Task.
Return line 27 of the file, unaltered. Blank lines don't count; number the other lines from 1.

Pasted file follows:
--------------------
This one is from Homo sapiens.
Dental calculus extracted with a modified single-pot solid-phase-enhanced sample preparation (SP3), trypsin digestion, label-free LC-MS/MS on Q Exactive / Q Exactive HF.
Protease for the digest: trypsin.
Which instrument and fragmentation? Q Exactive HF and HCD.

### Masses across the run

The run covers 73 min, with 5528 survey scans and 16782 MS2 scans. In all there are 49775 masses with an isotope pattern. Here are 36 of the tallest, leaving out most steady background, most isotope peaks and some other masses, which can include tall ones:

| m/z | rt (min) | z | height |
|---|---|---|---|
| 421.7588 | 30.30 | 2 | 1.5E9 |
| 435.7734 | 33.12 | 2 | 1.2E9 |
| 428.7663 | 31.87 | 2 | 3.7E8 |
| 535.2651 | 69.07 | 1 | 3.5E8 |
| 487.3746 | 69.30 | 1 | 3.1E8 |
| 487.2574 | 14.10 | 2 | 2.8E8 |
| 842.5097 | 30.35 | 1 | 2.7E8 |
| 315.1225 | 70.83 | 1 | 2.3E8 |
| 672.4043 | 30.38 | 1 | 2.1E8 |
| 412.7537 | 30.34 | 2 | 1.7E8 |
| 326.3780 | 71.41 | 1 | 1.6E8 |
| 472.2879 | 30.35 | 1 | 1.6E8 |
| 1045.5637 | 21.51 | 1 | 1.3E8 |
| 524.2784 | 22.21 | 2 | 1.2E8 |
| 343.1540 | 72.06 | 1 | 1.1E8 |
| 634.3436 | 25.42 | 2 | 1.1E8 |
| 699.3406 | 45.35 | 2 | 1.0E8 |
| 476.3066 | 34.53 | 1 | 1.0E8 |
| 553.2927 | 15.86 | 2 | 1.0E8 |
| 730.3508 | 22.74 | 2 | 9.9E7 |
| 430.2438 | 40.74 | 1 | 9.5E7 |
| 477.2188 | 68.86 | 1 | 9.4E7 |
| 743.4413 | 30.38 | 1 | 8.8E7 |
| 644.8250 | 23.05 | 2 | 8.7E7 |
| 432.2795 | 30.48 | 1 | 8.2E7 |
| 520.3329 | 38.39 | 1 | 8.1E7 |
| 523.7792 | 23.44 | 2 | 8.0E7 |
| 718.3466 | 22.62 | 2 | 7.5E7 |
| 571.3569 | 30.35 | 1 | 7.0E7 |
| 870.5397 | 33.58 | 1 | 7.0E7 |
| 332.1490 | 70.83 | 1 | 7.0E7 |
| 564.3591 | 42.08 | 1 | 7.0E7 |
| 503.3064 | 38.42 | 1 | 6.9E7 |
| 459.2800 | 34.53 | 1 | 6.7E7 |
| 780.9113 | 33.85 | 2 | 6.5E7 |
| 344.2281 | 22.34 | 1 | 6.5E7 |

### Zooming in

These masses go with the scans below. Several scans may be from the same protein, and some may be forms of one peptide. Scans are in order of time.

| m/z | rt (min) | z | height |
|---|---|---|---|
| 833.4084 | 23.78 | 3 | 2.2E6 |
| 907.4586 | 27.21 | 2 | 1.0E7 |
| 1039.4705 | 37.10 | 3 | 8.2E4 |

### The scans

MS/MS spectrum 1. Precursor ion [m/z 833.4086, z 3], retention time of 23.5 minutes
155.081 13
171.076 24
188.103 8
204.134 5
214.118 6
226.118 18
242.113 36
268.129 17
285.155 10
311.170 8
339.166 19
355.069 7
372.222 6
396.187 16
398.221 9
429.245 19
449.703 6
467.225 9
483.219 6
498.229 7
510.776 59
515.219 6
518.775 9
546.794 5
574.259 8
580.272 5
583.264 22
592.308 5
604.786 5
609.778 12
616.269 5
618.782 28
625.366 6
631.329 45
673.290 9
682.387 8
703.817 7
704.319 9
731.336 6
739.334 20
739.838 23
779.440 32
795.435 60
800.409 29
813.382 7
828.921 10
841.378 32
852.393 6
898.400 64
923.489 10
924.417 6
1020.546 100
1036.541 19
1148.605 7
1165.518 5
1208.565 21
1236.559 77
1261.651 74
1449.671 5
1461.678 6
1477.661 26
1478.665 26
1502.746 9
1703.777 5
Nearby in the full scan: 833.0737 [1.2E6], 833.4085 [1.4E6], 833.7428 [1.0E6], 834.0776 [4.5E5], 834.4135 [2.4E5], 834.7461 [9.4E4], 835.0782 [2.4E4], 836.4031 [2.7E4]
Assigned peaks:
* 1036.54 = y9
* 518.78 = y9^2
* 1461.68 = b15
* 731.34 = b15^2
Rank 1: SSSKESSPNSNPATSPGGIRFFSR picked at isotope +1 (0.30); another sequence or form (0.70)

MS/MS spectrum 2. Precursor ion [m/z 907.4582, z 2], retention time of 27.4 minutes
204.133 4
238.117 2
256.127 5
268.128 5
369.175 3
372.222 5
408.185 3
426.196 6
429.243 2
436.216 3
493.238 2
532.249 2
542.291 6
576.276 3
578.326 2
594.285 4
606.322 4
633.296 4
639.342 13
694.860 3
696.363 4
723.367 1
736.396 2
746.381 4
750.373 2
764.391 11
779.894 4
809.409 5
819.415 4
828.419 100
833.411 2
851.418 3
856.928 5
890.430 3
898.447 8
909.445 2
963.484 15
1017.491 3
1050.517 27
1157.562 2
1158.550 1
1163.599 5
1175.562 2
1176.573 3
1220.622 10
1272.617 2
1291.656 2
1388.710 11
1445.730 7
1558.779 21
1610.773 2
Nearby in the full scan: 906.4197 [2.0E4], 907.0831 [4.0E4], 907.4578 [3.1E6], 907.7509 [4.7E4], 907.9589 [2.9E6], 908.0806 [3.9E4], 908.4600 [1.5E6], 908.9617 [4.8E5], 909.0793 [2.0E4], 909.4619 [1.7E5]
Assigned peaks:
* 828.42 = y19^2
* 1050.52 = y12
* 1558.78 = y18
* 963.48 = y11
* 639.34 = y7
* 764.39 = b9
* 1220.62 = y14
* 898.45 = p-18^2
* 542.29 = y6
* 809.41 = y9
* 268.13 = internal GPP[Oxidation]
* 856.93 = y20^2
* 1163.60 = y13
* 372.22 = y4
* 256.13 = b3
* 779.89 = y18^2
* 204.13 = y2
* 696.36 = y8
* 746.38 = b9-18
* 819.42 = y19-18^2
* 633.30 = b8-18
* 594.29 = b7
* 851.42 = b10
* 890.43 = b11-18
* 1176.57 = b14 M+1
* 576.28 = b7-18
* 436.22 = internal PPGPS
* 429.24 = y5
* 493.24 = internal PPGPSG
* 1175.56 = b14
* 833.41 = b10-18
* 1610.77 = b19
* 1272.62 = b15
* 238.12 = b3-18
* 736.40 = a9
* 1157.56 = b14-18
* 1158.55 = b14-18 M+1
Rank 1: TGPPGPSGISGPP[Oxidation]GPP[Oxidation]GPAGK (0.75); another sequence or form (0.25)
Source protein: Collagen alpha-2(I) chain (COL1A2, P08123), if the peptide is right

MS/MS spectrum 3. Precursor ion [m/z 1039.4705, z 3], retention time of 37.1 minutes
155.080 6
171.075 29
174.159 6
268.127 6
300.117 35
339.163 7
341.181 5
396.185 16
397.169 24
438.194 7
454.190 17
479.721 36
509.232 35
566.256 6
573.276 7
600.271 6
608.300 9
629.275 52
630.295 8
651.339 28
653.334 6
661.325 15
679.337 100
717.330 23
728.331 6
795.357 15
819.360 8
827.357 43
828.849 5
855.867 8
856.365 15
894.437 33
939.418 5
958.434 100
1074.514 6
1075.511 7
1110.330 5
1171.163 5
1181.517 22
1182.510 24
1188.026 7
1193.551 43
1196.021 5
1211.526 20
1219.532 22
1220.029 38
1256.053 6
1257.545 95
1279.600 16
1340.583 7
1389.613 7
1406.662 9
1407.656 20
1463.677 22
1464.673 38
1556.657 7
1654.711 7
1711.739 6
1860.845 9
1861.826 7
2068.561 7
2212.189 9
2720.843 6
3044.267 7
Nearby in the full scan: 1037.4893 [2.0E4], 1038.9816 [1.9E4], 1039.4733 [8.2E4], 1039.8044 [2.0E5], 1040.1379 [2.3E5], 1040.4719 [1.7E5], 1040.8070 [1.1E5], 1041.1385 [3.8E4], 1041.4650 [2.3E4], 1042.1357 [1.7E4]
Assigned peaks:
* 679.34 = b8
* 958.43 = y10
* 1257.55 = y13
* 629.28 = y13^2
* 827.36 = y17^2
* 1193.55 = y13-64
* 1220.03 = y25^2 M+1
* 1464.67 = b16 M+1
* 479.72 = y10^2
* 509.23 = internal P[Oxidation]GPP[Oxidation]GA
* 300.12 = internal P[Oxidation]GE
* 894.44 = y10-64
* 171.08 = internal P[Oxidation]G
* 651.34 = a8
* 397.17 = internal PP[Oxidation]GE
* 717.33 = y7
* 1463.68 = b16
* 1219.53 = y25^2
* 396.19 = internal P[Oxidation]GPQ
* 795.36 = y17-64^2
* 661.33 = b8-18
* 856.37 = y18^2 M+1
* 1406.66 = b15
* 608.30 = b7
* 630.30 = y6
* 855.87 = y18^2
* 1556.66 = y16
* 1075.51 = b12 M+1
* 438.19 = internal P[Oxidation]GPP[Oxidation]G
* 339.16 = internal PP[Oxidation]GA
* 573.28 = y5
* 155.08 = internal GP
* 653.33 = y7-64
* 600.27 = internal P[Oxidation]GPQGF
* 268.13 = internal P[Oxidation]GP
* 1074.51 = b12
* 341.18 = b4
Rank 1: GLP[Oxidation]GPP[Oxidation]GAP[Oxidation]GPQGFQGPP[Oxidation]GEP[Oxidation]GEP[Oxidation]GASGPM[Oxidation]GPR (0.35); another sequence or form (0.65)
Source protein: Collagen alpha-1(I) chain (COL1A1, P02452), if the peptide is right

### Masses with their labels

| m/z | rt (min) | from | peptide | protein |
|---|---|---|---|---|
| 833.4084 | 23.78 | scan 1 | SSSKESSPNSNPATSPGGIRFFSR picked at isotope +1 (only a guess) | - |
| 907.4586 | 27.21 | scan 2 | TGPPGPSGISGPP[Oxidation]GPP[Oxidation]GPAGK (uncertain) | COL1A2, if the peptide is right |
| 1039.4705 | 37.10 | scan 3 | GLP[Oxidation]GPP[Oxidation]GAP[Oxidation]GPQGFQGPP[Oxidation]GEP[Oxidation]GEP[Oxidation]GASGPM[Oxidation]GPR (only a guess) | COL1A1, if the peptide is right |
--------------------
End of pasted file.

| 553.2927 | 15.86 | 2 | 1.0E8 |